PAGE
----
CePHMa is the only centre of its kind in Africa and is established to extend the expertise in plant health management in South Africa and in Africa, to train experts in plant health and to conduct multi-disciplinary research about the health of agricultural crops.  

“CePHMa is a virtual centre comprising of ten disciplines applicable to crop production and crop protection,” said Prof Wijnand Swart, Chairperson of CePHMa during the opening ceremony.

“The UFS is the leading institution in Africa in terms of news crop development and manages three research programmes that concentrate on new crops, i.e. the New Crop Pathology Programme, the New Crop Development Programme and the Insects on New Crops Programme.  Other applied research programmes that are unique to the UFS are genetic resistance to rust diseases of small grain crops and sustainable integrated disease management of field crops,” said Prof Swart.

“Because the expected growth in population will be 80% in 2020 in sub-Saharan Africa, the future demands of food produce in Africa will be influenced.  Therefore research will in future be focused on ways to improve food security by employing  agricultural systems that are economically viable and environmentally sound,” said Prof Swart.

“Thorough knowledge of the concept of holistic plant health management is crucial to meet the challenge and it is therefore imperative that innovative crop protection and crop production strategies, with particular emphasis on plant health, be adopted.  This is why the Department of Plant Sciences initiated the establishment of CePHMA,” he said.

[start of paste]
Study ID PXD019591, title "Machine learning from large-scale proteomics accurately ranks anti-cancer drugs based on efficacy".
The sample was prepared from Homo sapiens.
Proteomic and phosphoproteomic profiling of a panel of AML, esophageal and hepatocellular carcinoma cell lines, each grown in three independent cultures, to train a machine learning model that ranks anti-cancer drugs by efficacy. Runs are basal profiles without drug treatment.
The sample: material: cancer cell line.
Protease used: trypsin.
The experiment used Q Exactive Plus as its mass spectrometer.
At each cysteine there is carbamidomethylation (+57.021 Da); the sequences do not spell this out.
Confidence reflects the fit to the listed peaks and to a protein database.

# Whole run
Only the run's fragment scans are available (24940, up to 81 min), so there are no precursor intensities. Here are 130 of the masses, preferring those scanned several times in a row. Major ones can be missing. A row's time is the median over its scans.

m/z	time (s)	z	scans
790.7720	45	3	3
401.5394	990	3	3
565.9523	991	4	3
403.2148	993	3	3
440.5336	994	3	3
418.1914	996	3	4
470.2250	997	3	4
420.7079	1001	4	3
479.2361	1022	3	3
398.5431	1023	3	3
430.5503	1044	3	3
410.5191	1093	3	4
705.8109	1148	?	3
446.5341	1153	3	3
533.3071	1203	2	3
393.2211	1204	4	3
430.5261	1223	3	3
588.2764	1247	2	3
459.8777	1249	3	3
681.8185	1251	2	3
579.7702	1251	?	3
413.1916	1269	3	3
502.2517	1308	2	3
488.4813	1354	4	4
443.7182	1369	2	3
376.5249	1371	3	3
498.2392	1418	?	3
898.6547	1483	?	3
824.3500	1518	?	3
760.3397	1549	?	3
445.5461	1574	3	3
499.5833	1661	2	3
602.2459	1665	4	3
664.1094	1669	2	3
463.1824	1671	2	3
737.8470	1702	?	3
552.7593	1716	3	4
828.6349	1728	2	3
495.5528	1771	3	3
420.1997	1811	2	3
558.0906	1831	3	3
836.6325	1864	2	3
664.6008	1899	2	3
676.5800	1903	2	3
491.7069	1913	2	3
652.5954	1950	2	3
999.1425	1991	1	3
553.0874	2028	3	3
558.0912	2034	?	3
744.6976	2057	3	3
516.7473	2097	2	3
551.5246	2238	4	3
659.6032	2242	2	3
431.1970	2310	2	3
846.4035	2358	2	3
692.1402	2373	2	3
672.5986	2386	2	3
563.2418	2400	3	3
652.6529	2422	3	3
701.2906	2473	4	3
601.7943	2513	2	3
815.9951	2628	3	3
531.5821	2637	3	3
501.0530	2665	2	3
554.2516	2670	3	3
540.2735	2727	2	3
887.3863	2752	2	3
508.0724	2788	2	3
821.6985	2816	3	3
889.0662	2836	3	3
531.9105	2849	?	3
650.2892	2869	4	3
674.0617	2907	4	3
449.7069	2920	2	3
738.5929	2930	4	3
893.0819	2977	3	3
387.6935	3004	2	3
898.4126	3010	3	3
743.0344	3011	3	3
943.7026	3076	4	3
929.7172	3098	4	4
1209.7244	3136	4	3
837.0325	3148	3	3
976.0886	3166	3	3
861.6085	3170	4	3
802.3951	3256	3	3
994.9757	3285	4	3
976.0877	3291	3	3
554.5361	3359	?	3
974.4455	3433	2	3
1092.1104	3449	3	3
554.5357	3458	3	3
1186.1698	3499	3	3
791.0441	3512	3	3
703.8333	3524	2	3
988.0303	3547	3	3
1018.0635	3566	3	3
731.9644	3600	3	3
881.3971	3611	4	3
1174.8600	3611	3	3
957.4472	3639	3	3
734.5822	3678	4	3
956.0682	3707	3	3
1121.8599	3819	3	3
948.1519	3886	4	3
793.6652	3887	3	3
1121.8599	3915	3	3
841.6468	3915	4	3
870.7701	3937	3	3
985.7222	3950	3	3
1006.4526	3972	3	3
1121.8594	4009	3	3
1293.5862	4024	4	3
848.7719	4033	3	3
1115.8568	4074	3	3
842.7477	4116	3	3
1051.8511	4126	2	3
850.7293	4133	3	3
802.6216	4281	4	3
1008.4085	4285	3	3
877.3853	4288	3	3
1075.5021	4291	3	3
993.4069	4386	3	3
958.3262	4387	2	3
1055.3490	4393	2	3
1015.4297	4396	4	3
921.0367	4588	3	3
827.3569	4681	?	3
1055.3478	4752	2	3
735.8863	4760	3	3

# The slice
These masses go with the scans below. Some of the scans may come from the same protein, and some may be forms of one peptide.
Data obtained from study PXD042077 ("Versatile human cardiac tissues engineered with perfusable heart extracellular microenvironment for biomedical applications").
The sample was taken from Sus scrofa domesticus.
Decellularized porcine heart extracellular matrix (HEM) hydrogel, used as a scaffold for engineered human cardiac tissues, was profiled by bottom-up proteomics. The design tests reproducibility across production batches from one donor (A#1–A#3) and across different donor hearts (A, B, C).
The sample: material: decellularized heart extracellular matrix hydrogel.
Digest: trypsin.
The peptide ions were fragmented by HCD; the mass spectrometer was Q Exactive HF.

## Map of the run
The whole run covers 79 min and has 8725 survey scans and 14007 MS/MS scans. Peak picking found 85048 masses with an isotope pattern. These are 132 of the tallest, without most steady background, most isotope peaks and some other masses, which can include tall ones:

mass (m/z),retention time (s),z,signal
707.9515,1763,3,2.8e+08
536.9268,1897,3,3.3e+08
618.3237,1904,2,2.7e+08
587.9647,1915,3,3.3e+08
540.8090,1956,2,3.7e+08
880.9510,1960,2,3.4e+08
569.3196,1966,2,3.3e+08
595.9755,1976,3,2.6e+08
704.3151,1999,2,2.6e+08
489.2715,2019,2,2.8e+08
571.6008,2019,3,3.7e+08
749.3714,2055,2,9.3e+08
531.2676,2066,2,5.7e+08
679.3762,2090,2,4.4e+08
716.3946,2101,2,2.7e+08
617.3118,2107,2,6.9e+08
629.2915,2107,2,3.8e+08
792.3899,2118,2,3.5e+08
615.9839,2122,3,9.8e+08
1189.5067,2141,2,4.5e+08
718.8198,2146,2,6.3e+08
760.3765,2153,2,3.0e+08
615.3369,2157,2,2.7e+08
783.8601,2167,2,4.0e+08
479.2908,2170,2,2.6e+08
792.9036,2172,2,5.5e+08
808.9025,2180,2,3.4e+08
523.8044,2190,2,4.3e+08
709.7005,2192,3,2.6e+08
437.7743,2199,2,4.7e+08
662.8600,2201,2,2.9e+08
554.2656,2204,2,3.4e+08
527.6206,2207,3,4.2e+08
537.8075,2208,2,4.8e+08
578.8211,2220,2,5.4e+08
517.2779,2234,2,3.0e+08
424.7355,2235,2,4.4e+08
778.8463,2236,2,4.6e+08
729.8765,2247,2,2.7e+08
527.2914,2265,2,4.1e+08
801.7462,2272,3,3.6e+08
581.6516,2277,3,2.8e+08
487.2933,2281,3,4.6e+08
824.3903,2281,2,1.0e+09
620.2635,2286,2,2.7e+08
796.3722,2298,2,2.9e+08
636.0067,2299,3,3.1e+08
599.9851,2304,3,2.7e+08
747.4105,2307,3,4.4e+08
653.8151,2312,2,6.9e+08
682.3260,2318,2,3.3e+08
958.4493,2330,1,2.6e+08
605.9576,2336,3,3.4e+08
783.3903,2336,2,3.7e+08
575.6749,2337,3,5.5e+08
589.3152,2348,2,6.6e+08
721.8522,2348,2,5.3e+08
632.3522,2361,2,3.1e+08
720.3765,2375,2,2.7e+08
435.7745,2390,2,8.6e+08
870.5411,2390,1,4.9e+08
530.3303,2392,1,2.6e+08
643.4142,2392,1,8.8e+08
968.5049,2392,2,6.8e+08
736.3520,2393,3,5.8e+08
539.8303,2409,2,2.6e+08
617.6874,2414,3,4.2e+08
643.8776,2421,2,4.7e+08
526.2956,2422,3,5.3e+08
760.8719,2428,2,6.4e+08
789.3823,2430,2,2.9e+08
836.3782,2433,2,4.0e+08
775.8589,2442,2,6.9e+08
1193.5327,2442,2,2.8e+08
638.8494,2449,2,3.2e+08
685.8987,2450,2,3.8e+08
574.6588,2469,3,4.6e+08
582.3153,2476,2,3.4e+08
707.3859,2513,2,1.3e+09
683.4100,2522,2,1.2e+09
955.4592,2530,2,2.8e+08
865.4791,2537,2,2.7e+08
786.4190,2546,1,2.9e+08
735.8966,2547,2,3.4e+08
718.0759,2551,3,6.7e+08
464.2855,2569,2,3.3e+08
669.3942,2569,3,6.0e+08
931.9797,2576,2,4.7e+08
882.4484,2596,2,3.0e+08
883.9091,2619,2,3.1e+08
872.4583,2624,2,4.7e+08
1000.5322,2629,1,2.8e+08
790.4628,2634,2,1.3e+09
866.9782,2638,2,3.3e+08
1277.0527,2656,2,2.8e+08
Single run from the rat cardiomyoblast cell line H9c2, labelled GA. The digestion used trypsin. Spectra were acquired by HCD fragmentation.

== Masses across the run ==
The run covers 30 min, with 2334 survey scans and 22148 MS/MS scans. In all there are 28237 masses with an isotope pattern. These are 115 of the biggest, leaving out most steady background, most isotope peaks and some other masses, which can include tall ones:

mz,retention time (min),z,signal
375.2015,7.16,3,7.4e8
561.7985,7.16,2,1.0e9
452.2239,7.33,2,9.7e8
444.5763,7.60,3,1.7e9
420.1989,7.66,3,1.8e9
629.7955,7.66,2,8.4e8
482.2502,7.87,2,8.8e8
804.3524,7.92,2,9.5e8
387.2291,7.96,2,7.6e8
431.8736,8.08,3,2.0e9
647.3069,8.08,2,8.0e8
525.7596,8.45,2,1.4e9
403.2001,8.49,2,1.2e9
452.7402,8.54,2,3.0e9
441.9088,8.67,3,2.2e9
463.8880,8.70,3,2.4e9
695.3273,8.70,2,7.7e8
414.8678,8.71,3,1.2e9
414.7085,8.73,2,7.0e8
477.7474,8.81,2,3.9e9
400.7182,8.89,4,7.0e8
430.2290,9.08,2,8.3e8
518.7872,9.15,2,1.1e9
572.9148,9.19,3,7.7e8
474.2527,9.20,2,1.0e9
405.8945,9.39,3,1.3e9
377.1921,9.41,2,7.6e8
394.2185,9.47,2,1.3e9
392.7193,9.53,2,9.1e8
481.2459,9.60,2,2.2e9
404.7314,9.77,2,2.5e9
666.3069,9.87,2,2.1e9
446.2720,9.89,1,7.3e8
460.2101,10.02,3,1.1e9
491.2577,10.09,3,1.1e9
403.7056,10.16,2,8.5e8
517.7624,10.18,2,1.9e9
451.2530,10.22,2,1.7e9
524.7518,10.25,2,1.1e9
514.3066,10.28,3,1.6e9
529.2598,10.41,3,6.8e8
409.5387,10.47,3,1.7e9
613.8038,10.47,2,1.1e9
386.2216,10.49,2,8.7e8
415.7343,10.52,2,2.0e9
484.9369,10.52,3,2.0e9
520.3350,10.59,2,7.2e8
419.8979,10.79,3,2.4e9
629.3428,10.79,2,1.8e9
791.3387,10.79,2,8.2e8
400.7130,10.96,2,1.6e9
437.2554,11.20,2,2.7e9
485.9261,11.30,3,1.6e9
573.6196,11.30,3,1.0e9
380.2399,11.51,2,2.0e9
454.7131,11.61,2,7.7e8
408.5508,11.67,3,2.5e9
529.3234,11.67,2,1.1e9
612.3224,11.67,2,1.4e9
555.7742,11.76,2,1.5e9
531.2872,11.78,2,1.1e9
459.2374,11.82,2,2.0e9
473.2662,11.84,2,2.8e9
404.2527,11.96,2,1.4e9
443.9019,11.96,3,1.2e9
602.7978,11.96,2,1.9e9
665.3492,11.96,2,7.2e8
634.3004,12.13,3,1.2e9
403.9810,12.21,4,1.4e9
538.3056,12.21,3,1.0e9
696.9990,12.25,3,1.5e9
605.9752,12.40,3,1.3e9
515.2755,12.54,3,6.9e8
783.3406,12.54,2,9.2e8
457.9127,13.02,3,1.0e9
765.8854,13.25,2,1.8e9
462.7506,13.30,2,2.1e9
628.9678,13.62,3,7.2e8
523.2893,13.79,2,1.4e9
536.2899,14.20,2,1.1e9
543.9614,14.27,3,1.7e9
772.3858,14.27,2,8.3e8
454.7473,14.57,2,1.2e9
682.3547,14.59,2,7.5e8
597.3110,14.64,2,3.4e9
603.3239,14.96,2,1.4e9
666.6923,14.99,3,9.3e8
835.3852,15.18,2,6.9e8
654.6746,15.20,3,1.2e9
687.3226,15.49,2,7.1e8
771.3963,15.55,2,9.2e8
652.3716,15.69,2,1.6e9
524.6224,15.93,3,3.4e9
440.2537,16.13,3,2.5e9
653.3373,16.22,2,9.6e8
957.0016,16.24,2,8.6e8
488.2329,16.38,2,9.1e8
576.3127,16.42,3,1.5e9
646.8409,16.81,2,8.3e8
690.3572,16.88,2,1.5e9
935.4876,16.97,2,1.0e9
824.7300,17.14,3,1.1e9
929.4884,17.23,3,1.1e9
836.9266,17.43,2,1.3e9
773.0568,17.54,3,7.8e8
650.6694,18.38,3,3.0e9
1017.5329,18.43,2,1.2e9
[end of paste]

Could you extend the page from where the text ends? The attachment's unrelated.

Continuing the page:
According to Prof Swart there is a shortage of expertise in plant health management.  “The UFS has shown the potential to address the demand of the sub-continent of Africa regarding expertise training and CePHMa is the leader in southern Africa to provide in this need,” he said.

The appropriateness and quality of training in plant health management is reflected in the fact that students from Ethiopia, Eritrea, Malawi, Uganda, Zambia, Ghana, Tanzania, Cameroon, Angola, Mozambique and Lesotho have already been trained or are in the process of being trained in at the UFS.

Scientists from CePHMa have forged partnerships with numerous national and international institutions including the Agricultural Research Council (ARC), various community trusts, seed, pesticide and agricultural chemical companies, in addition to overseas universities. 

Media release
Issued by: Lacea Loader
Media Representative
Tel:  (051) 401-2584
Cell:  083 645 2454
E-mail:  loaderl.stg@mail.uovs.ac.za
21 October 2005

We use cookies to make interactions with our websites and services easy and meaningful. To better understand how they are used, read more about the UFS cookie policy. By continuing to use this site you are giving us your consent to do this.

Accept